Mitigating the Threat of Feral Dogs to Snow Leopards

Feral dogs attacked the ibex above which took refuge in a river. After several hours of struggle, it managed to escape. Many others are not so lucky. Growing populations of feral dogs in snow leopard habitat are a rapidly emerging threat to snow leopards, livestock, and people.

Packs of feral dogs attack snow leopards, kill their prey species, prey on livestock, and attack children and adults. They also act as reservoirs for severe diseases such as rabies, which pose a risk to humans and snow leopards. Feral dog populations have rapidly increased in snow leopard habitats of many countries, including India, China, Bhutan and others.

In India’s Spiti Valley, a hotspot for snow leopard conservation, feral dogs have multiplied due to increased visitor numbers and inadequate waste management. This problem can be addressed humanely by improving garbage management, including the disposal of livestock carcasses to reduce food availability for dogs and by controlling their population through sterilization efforts. However, this is easier said than done, considering the significant challenges of catching an intelligent, fast-learning social animal in a mountainous, rugged landscape.

Our partner communities in Spiti Valley are piloting efforts to address this huge conservation and human health hazard. In collaboration with regional veterinarians, they have organized dog sterilization camps. During last year’s pilot, the people of Kibber and Chichim villages collectively managed to catch and help sterilize 59 feral dogs. This year, these two villages and three others have sterilized 100 dogs. This constitutes 68% of the adult feral dog population in these villages. Our immediate goal is to reach between 80 to 100%.

In addition to sterilization, the veterinarians also vaccinate the dogs against rabies.  As a result of the sterilization and vaccination, the dogs are expected to be healthier and less aggressive. Our field team members serve as catalysts, coordinators and para-vets, and we also provide support for any equipment and other materials needed for these camps. Note: Community members provide post-surgery care and food to the dogs.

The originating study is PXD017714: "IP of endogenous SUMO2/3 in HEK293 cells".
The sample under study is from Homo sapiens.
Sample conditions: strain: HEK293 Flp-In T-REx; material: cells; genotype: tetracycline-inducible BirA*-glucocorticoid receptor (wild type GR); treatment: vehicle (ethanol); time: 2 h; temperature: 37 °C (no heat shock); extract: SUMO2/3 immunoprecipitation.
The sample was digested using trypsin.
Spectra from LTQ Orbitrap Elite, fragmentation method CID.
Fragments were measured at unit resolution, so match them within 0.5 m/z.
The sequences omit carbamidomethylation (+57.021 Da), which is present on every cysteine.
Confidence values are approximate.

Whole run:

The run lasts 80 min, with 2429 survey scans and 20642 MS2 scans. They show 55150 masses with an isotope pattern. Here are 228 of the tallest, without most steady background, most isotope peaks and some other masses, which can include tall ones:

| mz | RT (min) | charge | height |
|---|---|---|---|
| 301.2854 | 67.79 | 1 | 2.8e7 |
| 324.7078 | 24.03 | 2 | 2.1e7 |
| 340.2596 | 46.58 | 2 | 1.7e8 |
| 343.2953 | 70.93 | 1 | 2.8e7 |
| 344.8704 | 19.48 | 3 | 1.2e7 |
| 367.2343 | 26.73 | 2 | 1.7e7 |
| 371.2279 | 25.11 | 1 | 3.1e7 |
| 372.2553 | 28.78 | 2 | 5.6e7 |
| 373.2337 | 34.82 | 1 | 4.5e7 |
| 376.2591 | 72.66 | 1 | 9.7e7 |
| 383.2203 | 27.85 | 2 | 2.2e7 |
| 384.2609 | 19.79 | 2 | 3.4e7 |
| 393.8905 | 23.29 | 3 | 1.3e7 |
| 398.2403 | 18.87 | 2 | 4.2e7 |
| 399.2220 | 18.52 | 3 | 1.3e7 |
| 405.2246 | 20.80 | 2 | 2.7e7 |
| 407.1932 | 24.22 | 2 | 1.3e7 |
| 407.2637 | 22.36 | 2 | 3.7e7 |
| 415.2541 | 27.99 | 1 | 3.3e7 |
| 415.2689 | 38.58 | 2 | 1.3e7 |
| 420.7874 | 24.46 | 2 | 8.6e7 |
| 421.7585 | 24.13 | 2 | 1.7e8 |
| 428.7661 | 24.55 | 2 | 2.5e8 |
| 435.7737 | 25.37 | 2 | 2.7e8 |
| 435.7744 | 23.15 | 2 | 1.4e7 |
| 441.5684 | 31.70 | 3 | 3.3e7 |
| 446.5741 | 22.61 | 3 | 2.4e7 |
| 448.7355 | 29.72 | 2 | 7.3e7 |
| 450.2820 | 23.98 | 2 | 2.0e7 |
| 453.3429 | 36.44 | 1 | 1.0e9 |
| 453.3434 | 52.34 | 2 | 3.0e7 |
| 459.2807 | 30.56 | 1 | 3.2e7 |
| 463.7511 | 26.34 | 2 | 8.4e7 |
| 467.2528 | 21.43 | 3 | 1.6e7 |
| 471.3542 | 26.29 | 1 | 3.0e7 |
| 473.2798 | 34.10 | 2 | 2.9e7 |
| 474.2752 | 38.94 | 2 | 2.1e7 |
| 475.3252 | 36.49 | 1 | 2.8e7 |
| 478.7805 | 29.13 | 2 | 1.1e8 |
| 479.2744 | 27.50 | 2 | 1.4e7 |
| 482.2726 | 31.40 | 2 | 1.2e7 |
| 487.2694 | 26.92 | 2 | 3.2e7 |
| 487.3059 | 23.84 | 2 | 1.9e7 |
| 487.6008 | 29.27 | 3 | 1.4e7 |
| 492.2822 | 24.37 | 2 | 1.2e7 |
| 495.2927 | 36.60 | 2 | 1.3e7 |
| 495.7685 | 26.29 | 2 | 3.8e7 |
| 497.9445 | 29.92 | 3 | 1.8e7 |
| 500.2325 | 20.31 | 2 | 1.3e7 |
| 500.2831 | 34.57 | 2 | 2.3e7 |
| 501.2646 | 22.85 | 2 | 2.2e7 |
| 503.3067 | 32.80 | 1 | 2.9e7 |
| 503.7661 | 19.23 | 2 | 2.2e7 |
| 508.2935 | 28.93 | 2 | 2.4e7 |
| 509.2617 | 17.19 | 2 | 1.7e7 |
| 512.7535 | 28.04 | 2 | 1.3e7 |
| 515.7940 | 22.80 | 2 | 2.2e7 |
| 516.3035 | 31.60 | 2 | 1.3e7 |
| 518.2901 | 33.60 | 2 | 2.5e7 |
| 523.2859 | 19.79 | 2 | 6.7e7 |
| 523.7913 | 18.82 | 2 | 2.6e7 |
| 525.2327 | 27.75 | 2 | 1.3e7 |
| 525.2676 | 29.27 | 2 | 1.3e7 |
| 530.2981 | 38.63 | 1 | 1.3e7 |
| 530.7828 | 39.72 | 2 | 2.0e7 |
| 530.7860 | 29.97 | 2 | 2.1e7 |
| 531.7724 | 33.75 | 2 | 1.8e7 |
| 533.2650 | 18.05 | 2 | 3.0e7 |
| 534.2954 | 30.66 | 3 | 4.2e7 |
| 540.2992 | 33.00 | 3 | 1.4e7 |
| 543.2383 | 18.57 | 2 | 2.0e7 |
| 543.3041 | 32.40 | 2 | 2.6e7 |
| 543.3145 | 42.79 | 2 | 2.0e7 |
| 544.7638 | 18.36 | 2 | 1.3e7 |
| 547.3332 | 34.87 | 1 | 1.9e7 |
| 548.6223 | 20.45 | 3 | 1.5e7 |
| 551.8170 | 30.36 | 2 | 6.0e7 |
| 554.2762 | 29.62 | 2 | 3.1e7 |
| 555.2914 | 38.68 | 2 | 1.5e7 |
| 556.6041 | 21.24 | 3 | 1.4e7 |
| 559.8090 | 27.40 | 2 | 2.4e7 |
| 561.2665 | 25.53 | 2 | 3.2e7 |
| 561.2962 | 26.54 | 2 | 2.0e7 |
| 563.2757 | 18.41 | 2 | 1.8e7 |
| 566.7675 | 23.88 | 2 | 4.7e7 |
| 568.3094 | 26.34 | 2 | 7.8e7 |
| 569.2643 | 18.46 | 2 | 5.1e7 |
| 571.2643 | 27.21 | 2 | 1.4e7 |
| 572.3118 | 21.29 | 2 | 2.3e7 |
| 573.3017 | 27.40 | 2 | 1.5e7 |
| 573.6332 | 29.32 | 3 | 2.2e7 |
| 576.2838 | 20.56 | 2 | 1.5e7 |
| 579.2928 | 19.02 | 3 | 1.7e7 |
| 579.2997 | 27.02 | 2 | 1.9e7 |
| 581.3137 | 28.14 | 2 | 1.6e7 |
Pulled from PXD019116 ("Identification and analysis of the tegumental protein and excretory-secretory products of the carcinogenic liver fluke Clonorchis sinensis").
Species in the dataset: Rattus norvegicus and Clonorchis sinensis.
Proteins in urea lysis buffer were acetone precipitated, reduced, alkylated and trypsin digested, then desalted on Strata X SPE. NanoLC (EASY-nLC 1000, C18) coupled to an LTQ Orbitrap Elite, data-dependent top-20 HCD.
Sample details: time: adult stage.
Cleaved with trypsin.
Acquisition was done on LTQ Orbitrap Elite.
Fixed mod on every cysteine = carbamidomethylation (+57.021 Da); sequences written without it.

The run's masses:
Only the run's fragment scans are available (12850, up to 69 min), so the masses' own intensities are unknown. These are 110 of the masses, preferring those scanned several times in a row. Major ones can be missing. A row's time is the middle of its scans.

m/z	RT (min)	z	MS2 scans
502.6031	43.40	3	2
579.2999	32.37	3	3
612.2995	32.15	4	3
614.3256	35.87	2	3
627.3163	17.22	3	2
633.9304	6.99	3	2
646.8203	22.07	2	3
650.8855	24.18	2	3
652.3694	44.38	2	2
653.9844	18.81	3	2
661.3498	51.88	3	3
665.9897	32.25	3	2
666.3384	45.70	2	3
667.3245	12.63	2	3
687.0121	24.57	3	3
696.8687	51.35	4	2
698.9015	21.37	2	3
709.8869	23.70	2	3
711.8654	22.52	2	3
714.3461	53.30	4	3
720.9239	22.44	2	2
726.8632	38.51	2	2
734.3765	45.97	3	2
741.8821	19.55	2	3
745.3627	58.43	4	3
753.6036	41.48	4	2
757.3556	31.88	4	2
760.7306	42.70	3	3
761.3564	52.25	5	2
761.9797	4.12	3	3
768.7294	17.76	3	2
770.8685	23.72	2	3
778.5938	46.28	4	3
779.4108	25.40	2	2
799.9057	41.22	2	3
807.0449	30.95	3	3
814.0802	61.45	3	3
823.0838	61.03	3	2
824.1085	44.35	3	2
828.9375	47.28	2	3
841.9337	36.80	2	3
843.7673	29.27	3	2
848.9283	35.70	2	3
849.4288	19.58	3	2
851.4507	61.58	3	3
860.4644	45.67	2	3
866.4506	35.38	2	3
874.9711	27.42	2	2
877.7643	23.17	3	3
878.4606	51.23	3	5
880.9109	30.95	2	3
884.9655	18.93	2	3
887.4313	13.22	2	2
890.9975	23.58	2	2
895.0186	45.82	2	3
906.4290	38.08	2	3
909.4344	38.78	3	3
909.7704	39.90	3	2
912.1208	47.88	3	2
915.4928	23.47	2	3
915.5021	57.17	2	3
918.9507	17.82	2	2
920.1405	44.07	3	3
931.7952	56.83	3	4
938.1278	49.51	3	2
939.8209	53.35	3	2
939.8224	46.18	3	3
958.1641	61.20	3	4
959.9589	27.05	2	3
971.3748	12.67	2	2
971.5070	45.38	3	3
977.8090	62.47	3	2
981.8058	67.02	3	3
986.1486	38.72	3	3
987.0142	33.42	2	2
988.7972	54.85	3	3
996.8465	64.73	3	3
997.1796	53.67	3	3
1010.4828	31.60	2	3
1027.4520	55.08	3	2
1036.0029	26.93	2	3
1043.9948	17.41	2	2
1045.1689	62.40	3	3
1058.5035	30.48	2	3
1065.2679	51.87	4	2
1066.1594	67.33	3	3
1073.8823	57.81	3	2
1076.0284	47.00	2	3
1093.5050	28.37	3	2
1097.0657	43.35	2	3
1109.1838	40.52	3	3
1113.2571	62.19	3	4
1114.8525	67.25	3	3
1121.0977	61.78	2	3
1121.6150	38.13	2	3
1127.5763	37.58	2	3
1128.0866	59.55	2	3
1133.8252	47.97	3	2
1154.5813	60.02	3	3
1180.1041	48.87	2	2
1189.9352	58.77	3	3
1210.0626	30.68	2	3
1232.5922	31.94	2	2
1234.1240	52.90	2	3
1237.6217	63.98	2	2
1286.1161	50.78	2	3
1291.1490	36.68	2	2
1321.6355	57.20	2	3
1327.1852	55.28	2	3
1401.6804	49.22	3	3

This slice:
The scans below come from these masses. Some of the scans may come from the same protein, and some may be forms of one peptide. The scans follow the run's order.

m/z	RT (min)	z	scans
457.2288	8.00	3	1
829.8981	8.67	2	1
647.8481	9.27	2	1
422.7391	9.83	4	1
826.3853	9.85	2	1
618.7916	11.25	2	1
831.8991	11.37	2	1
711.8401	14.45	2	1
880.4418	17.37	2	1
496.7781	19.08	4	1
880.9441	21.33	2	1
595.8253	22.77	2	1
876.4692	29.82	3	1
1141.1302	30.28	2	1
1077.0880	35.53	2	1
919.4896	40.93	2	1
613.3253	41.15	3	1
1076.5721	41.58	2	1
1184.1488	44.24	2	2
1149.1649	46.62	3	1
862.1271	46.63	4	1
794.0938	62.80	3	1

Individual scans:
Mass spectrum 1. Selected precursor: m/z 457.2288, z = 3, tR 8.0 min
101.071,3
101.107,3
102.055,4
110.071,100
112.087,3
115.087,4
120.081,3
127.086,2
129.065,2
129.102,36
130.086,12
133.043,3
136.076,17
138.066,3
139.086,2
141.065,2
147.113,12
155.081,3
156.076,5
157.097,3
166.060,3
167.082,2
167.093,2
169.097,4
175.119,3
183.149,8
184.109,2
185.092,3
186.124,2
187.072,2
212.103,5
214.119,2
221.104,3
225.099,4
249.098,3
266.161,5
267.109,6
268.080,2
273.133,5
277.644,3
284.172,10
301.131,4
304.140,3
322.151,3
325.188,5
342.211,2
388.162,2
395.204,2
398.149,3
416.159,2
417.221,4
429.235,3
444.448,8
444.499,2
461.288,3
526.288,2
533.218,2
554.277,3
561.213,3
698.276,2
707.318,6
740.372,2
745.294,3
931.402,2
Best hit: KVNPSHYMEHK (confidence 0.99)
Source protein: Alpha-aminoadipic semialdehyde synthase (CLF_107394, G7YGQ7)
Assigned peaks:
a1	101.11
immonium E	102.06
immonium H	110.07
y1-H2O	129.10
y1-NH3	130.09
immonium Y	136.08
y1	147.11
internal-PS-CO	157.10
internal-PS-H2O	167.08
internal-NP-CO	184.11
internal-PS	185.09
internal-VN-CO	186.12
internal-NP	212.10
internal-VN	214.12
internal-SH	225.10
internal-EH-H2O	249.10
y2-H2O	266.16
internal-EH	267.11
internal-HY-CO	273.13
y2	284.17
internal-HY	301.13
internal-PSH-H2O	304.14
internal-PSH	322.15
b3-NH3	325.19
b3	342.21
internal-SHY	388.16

This undertaking, led by our field staff Kesang Chunit, is a major collaborative effort among multiple stakeholders, including veterinary doctors, our team based at the Nature Conservation Foundation, local government, and the communities. Says Chunit, “ Our people lose more livestock to feral dogs today than they do to snow leopards and wolves. This is a really important effort that helps snow leopards and people alike.”

We also support communities to help them implement better garbage management practices and create carcass disposal areas that are accessible to vultures and other wildlife but not to dogs. To be effective, this enormous effort must be sustained over several years.

These long-term strategic solutions are only possible thanks to you.
If you’d like to support more conservation programs like this please consider a donation.


Our team is immensely thankful to veterinarians Dr. Dakpa Tenzin and Dr. Mukesh from Spiti’s Animal Husbandry Department for their hard work and commitment.

Photo credit: Rhetick Sengupta, NCF-India

One Comment

  1. Another humane–and I hope ultimately effective–solution from Snow Leopard Trust. Thank you for the work you do for all species in the region, including humans.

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